Washington has been gripped of late by the world’s most depressing, least imaginative, debate over health care. The question, as it stands, is whether Obamacare will survive (while being mildly, but persistently, sabotaged by the Trump administration), or whether it will be rolled back and replaced with a system that covers 24 million fewer people in order to fund tax cuts for the richest Americans. Huzzah!
But a better conversation awaits. Bill Gurley is a partner at Benchmark Capital, and an early investor in Uber, Grubhub, Opentable, and more. In 2016, TechCrunch named him venture capitalist of the year. And for the last few years, he’s been studying the American health care system, trying to find an opening where technology can make a difference, and build a business. Now he thinks he’s found it.
This is a conversation about what kinds of health care systems are, and aren’t, possible in this country. As you’ll hear in this discussion, I’m much more skeptical than Gurley is about both the need and the desirability for reforms that push costs onto consumers, but I agree with him that Obamacare has moved the system farther and faster in that direction than people realize. We talk about that, as well as why it’s been so hard for technology to cut costs in health care, the Singaporean health care system and the lessons American can learn from it, the way regulation protects incumbents, the government’s strangely structured investments in electronic medical records, and whether Silicon Valley’s move-fast-and-break-things culture can work for something as personal as medical care.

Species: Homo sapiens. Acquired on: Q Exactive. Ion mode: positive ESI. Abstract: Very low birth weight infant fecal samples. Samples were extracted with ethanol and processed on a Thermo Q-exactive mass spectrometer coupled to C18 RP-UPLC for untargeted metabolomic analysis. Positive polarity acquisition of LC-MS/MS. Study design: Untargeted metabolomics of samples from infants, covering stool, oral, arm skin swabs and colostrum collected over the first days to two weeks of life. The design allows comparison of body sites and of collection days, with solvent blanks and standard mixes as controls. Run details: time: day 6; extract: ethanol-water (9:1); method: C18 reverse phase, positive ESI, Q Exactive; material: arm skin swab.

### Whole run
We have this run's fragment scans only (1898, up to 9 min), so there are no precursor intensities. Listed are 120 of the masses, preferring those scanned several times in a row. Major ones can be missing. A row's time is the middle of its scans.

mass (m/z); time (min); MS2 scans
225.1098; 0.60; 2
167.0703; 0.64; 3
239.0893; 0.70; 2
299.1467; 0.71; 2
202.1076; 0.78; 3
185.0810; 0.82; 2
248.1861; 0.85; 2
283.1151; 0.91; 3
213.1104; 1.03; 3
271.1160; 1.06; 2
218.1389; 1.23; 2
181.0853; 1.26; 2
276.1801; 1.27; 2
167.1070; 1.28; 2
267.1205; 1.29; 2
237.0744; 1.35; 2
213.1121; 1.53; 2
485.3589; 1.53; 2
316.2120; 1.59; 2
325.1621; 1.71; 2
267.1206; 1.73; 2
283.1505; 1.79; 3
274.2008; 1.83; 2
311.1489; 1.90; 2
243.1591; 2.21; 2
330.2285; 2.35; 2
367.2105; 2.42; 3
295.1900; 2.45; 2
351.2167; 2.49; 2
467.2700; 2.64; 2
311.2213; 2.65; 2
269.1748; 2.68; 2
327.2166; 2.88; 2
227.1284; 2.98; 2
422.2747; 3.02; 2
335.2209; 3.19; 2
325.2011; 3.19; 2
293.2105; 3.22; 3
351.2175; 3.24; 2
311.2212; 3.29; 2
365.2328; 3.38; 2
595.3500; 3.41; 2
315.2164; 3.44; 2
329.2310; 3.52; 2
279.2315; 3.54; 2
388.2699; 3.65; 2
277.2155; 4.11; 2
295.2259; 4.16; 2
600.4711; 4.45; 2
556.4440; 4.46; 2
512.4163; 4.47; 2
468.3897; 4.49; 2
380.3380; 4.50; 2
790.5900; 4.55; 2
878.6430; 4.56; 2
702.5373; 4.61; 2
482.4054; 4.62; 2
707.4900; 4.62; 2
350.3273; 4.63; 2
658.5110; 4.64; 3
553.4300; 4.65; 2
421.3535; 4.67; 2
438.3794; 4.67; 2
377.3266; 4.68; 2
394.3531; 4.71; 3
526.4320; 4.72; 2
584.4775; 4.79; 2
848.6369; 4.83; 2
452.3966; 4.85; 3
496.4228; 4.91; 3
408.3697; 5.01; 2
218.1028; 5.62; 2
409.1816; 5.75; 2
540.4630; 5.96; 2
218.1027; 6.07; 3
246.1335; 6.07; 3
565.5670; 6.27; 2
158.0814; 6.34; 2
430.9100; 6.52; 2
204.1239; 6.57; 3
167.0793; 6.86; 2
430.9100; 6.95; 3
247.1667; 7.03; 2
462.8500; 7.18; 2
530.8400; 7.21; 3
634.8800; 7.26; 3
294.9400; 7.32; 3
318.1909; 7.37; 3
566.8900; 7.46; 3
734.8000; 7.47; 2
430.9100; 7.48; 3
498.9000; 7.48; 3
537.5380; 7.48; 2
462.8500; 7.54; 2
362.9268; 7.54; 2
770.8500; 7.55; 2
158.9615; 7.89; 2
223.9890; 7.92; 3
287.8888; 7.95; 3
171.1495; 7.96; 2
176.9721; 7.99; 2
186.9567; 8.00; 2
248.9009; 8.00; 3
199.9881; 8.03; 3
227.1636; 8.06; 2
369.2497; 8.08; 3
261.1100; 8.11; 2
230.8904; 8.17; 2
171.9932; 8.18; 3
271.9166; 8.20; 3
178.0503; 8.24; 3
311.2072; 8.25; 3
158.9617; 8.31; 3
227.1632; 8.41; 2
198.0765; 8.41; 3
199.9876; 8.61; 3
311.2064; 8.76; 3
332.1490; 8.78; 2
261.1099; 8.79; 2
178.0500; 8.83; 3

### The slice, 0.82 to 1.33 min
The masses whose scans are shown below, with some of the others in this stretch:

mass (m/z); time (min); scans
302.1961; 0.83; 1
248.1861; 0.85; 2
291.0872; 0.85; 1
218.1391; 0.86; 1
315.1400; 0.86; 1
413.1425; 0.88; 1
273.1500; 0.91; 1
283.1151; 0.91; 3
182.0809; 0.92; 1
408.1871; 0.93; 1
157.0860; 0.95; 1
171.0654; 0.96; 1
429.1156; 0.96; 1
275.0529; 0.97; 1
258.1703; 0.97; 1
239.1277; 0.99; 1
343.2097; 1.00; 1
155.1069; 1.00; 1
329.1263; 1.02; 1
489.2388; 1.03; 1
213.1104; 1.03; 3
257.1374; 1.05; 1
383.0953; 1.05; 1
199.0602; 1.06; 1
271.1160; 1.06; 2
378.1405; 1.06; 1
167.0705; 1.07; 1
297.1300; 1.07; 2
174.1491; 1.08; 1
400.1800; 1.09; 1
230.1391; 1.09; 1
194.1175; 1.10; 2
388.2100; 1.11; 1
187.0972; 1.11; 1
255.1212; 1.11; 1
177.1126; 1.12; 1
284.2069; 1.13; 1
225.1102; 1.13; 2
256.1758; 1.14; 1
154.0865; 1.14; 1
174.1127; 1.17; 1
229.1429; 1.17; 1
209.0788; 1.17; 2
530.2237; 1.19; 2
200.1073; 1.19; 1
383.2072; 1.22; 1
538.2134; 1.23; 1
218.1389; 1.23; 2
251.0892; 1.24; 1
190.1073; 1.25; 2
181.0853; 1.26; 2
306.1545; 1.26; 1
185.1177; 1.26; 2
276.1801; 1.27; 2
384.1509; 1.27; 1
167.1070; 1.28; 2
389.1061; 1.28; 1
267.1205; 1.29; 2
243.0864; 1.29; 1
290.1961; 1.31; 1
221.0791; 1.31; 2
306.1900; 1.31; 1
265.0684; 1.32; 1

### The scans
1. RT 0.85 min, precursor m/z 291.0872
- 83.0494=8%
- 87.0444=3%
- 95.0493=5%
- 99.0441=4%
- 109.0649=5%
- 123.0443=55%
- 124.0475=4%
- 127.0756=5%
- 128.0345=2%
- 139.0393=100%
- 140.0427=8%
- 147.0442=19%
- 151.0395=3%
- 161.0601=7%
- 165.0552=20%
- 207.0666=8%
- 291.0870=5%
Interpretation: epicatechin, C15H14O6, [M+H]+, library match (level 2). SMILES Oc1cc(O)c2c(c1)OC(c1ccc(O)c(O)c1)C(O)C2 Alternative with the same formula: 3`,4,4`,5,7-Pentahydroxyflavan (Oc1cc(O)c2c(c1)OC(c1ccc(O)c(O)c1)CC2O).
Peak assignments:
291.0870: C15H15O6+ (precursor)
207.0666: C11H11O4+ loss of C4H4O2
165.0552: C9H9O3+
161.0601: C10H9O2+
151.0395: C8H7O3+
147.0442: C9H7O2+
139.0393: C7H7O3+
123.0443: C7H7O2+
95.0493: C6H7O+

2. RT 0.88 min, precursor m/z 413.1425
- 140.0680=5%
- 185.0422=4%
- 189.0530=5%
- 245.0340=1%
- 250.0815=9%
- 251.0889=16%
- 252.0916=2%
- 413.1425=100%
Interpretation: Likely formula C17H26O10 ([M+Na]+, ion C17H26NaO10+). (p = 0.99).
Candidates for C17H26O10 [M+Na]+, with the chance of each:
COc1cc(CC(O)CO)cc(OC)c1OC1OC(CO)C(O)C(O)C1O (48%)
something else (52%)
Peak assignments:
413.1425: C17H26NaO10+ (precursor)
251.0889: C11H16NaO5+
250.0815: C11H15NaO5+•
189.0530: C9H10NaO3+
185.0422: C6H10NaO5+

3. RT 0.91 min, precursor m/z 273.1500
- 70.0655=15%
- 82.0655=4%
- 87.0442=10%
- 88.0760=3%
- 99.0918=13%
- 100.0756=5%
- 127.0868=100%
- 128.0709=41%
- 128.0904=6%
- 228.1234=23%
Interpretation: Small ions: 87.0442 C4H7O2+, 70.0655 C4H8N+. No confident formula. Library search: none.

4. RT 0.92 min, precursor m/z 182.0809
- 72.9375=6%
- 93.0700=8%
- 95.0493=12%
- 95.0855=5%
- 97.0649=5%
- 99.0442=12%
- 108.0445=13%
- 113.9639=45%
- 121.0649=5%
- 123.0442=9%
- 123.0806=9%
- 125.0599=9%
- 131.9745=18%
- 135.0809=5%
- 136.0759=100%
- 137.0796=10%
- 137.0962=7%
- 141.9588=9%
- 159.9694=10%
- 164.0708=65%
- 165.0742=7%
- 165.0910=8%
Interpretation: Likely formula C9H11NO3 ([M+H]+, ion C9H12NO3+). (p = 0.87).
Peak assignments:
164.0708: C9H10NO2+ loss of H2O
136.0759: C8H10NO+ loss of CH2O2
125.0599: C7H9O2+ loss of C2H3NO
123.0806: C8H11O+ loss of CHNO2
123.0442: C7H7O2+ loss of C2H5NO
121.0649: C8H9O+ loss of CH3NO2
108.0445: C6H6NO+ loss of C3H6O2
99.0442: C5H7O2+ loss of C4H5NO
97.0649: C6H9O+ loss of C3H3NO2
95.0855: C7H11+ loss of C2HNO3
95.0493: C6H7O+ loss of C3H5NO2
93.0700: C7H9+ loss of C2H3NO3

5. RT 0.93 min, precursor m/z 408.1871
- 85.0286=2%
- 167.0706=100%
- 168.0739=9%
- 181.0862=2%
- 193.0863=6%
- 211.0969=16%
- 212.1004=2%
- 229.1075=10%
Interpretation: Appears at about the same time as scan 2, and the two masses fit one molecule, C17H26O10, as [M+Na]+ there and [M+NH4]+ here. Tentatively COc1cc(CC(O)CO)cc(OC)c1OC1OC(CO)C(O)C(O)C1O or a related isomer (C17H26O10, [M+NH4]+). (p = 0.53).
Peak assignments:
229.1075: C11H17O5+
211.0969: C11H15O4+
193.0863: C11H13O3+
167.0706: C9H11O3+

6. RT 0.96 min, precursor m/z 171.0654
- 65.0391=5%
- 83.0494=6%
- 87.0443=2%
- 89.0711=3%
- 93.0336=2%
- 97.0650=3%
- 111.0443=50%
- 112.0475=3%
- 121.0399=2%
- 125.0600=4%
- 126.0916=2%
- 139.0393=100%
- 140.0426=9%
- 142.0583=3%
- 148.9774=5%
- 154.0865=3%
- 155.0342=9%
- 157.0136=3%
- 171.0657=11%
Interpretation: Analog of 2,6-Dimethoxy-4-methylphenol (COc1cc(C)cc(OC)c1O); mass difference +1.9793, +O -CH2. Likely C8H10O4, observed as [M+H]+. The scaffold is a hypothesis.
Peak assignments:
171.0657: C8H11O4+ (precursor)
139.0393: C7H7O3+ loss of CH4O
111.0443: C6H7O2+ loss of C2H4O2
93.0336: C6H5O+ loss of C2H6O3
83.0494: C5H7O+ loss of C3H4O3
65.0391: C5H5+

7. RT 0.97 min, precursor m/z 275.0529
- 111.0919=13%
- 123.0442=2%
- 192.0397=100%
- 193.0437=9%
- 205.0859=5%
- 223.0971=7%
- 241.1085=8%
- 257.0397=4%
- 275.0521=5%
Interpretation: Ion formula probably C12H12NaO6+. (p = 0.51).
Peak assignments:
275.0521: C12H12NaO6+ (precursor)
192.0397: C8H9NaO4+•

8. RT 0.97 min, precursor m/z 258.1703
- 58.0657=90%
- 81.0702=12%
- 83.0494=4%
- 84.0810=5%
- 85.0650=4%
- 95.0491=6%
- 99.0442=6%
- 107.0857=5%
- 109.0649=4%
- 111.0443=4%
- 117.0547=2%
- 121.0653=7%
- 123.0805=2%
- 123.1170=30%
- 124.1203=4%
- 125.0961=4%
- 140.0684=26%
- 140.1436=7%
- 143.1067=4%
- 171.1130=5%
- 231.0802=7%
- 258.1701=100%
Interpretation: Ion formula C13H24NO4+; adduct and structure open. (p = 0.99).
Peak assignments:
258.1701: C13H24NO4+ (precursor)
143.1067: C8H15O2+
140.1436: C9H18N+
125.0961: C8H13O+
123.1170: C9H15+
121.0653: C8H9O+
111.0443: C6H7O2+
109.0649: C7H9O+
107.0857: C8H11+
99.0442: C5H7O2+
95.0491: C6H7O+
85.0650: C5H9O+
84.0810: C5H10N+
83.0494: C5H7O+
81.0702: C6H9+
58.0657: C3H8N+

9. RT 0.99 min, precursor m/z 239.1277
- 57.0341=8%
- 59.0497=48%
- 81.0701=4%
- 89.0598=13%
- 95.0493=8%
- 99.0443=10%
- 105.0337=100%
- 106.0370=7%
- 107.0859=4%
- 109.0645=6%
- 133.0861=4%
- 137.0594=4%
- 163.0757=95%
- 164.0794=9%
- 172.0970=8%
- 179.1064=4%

We also discuss Gurley’s view that democracy and capitalism will, if given enough time, eat each other, and why he’s looking to China for the next great health innovations. This conversation won’t fix the American health care system, but it was, for me, a refreshing reminder that better, more productive discussions are possible.
“Catastrophic Care: Why Everything We Think We Know about Health Care Is Wrong,” by David Goldhill
“Startup: A Silicon Valley Adventure,” by Jerry Kaplan
“Myth or Magic – The Singapore Healthcare System,” by Jeremy Lim
“Shoe Dog: A Memoir by the Creator of Nike,” by Phil Knight